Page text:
Alternate Names : Allergy to food
A food allergy is an exaggerated immune response triggered by eggs, peanuts, milk, or some other specific food.
Overview, Causes, & Risk Factors
Normally, your body’s immune system defends against potentially harmful substances, such as bacteria, viruses, and toxins. In some people, an immune response is triggered by a substance that is generally harmless, such as a specific food.
The cause of food allergies is related to your body making a type of allergy-producing substance called immunoglobulin E (IgE) antibodies to a particular food.
Although many people have a food intolerance, food allergies are less common. In a true food allergy, the immune system produces antibodies and histamine in response to the specific food.
Any food can cause an allergic reaction, but a few foods are the main culprits. In children, the most common food allergies are to:
* Shellfish (shrimp, crab, lobster, snails, clams)
* Tree nuts
A food allergy frequently starts in childhood, but it can begin at any age. Fortunately, many children will outgrow their allergy to milk, egg, wheat, and soy by the time they are 5 years old if they avoid the offending foods when they are young. Allergies to peanuts, tree nuts, and shellfish tend to be lifelong.
In older children and adults, the most common food allergies are:
* Tree nuts
Food additives — such as dyes, thickeners, and preservatives – may rarely cause an allergic or intolerance reaction.
An oral allergy syndrome may occur after eating certain fresh fruits and vegetables. The allergens in these foods are similar to certain pollens. Examples are melon/ragweed pollen and apple/tree pollen.
Many Americans believe they have food allergies, while in reality fewer than 1% have true allergies. Most people’s symptoms are caused by intolerances to foods such as:
* Corn products
* Cow’s milk and dairy products (See: Lactose intolerance)
* Wheat and other gluten-containing grains (See: Celiac disease)
Pictures & Images
Food guide pyramid
The U.S. Department of Agriculture’s newest food pyramid guide, called MyPyramid, encourages consumers to make healthier food choices and to get regular exercise. Unlike the older model, food groups are arranged in vertically bands, instead of horizontal ones. Band width indicates portion size. The wider the band, the more food from that group you should eat.
Anaphylaxis is an acute systemic (whole body) type of allergic reaction which occurs when a person has become sensitized to a certain substance or allergen and is again exposed to the allergen. Some drugs, such as those used for pain relief or for X-rays, may cause an anaphylactoid reaction on first exposure. Histamines and other substances released into the bloodstream cause blood vessels to dilate and tissues to swell. Anaphylaxis may be life-threatening if obstruction of the airway occurs, if blood pressure drops, or if heart arrhythmias occur.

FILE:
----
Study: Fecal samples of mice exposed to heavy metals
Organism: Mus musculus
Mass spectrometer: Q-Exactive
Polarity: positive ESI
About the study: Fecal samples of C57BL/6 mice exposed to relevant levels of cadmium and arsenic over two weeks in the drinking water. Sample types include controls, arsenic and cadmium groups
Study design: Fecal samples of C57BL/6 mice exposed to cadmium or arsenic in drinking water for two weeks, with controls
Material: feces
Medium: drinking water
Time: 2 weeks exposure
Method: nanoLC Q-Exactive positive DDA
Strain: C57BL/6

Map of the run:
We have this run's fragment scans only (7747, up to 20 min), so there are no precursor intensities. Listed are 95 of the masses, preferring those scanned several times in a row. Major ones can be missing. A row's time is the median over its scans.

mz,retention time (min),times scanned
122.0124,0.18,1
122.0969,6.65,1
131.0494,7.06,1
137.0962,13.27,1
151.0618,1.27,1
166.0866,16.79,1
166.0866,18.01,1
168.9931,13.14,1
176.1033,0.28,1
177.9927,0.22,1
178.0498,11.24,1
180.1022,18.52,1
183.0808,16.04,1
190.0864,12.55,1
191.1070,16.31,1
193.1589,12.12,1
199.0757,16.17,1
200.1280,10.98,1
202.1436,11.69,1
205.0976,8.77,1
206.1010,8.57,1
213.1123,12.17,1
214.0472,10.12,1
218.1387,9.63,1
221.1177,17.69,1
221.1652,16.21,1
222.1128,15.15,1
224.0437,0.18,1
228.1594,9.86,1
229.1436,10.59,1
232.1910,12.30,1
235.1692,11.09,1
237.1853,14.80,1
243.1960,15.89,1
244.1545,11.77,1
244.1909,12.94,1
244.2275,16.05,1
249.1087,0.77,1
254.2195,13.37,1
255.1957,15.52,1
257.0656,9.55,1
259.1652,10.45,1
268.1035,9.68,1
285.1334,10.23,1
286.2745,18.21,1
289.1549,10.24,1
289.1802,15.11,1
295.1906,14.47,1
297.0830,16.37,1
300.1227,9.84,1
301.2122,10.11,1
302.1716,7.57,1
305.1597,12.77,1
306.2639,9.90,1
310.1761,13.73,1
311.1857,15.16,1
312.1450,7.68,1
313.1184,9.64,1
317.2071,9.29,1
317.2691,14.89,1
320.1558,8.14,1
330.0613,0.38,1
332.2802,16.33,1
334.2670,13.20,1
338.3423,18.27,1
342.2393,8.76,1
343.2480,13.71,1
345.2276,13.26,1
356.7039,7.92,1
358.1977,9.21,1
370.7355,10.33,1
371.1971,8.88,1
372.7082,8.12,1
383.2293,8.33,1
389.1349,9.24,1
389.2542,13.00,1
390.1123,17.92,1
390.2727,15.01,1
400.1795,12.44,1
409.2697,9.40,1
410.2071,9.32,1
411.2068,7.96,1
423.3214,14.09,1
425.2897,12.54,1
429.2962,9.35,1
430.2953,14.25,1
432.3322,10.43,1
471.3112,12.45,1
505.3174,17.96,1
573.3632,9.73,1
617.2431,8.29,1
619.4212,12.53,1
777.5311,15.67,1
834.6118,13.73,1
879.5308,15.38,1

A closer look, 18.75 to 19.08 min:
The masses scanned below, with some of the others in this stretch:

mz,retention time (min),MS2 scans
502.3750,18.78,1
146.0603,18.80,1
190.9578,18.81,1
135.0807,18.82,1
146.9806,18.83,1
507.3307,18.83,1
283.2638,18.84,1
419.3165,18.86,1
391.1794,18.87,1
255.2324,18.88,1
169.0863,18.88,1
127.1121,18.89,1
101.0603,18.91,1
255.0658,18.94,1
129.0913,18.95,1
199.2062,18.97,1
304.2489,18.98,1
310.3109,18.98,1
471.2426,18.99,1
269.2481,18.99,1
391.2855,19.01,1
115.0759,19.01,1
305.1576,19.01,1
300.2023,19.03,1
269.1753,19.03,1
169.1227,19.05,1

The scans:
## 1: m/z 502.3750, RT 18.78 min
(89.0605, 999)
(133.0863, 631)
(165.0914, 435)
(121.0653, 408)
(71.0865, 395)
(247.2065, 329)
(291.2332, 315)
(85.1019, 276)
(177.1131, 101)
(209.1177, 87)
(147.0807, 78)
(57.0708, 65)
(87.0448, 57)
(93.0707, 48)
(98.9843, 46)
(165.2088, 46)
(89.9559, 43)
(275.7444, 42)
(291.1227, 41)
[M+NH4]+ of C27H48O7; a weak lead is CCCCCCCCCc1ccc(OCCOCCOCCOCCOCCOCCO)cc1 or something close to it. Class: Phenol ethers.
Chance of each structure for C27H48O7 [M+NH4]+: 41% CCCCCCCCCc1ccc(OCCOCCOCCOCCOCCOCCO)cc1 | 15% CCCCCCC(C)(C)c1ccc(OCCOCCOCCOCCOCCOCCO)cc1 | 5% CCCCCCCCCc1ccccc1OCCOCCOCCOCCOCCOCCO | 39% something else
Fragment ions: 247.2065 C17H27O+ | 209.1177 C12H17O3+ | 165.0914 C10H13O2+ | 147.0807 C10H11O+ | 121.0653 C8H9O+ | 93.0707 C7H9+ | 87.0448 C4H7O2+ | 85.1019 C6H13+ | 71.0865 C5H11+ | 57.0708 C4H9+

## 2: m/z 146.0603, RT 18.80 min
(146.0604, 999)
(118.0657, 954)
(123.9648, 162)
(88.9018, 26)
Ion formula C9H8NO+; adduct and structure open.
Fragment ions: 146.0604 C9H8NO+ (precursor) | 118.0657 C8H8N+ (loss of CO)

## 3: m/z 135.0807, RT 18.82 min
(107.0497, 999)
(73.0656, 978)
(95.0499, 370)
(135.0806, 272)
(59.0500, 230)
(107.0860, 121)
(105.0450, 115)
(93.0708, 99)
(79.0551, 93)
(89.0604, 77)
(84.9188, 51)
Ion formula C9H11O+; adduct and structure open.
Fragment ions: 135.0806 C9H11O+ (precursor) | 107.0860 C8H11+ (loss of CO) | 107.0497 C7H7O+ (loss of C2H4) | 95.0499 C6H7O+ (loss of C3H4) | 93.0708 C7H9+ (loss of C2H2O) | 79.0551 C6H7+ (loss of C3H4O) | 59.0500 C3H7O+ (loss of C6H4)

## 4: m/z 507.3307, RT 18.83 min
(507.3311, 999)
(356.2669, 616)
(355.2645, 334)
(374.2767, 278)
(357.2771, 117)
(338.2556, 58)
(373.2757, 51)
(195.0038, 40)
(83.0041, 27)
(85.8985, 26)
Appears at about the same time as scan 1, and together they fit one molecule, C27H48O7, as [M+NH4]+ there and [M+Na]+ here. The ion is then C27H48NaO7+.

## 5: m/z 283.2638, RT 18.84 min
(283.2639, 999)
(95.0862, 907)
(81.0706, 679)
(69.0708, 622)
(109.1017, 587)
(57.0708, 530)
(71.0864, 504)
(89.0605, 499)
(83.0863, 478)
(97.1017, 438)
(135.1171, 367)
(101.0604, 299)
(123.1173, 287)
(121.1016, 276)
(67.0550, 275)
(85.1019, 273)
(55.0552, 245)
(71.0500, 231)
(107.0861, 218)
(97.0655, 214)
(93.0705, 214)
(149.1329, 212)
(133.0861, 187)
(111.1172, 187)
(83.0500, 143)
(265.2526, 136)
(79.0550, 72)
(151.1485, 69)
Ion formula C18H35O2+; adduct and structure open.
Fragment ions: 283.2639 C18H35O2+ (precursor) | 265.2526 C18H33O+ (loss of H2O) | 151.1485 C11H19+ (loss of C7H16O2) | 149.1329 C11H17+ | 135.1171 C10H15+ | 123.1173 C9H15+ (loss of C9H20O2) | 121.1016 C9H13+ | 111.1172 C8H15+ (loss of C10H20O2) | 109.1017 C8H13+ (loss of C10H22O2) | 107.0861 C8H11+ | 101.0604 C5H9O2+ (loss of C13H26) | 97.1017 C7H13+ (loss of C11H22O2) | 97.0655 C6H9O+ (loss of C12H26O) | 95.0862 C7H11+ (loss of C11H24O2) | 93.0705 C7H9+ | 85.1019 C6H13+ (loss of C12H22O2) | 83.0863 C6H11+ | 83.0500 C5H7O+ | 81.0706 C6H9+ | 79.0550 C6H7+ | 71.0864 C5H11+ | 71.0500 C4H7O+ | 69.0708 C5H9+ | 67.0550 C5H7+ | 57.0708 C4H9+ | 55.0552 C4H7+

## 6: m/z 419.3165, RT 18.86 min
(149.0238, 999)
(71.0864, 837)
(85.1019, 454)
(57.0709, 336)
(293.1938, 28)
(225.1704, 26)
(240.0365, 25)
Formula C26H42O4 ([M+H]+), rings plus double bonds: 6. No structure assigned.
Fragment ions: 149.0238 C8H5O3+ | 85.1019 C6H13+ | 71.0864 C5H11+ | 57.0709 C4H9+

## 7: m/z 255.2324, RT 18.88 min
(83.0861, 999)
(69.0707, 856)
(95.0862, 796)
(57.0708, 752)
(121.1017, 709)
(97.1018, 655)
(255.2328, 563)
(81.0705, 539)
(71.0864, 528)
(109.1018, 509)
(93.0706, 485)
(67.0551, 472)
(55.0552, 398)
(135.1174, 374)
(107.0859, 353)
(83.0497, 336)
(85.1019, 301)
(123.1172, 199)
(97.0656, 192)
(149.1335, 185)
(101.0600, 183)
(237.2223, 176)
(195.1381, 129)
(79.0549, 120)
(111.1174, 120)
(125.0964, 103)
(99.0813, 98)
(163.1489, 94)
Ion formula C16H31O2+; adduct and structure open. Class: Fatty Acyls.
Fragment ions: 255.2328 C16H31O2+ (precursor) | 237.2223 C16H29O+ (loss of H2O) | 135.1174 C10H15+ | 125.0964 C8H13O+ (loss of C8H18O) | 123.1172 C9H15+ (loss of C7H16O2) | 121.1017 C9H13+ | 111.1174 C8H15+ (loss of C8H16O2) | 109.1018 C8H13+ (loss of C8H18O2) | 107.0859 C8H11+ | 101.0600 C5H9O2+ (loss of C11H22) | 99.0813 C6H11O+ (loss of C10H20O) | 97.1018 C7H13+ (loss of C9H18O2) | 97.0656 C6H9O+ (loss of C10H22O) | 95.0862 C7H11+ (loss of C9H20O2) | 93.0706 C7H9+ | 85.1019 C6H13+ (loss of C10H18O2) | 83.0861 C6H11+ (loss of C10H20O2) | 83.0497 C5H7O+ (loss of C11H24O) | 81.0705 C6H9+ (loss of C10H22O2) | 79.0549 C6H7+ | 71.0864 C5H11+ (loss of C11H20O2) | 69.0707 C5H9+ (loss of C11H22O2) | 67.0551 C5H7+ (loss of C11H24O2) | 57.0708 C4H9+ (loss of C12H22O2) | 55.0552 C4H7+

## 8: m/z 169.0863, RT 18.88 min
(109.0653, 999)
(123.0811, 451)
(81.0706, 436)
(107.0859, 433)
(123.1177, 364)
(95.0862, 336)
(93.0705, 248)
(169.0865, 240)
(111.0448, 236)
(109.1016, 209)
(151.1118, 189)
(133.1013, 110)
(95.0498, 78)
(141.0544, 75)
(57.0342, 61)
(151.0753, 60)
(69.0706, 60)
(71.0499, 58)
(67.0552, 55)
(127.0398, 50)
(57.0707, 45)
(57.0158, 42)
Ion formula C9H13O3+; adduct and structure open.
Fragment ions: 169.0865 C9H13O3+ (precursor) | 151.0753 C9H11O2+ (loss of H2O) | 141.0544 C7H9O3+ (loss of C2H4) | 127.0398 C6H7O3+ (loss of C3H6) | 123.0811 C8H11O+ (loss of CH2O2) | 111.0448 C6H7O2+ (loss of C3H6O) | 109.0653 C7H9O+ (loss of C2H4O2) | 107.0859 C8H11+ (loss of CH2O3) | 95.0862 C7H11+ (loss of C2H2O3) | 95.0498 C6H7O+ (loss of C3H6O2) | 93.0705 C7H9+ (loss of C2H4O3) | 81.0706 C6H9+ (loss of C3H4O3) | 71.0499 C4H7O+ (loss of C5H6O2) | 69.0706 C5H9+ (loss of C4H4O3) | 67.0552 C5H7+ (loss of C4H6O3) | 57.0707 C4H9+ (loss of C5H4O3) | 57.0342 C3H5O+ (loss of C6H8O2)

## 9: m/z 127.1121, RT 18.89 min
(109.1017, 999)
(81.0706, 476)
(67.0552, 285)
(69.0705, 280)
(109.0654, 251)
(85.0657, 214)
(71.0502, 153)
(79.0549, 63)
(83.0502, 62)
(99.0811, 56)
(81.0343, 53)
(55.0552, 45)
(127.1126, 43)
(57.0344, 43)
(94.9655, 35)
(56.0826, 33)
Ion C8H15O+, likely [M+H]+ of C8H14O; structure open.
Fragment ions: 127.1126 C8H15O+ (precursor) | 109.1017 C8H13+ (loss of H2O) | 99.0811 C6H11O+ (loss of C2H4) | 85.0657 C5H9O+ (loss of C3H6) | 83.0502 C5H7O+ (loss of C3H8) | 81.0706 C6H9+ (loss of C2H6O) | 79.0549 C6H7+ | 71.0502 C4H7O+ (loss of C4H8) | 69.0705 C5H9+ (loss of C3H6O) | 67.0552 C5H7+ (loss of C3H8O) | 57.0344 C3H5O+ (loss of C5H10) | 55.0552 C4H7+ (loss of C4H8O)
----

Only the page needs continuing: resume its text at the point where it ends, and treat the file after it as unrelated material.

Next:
The body’s immune system normally reacts to the presence of toxins, bacteria or viruses by producing a chemical reaction to fight these invaders. However, sometimes the immune system reacts to ordinarily benign substances such as food or pollen, to which it has become sensitive. This overreaction can cause symptoms from the mild (hives) to the severe (anaphylactic shock) upon subsequent exposure to the substance. An actual food allergy, as opposed to simple intolerance due to the lack of digesting enzymes, is indicated by the production of antibodies to the food allergen, and by the release of histamines and other chemicals into the blood.
Read food labels
Allergic reactions to a certain food can include diffuse hives, hoarse voice, wheezing, and, in severe reactions, low blood pressure and closing down of the windpipe. Medications such as antihistamines and skin creams may provide some relief from itching and rashes, but the best way to prevent future allergic reactions is to avoid the offending food in the first place. Reading the labels contained on most products is a useful way to find a certain food that a person may want to avoid.
Dermatitis around the mouth (perioral) is most common in young to middle age women. Frequently, no specific cause is found. However, there appears to be an association with fluorinated steroids. In children, dermatitis around the mouth may be associated with irritation from specific foods or other materials carried to the face on the hands.
Antigens are large molecules (usually proteins) on the surface of cells, viruses, fungi, bacteria, and some non-living substances such as toxins, chemicals, drugs, and foreign particles. The immune system recognizes antigens and produces antibodies that destroy substances containing antigens.
Review Date : 4/23/2009
Reviewed By : Stuart I. Henochowicz, MD, FACP, Associate Clinical Professor of Medicine, Division of Allergy, Immunology, and Rheumatology, Georgetown University Medical School. Also reviewed by David Zieve, MD, MHA, Medical Director, A.D.A.M., Inc.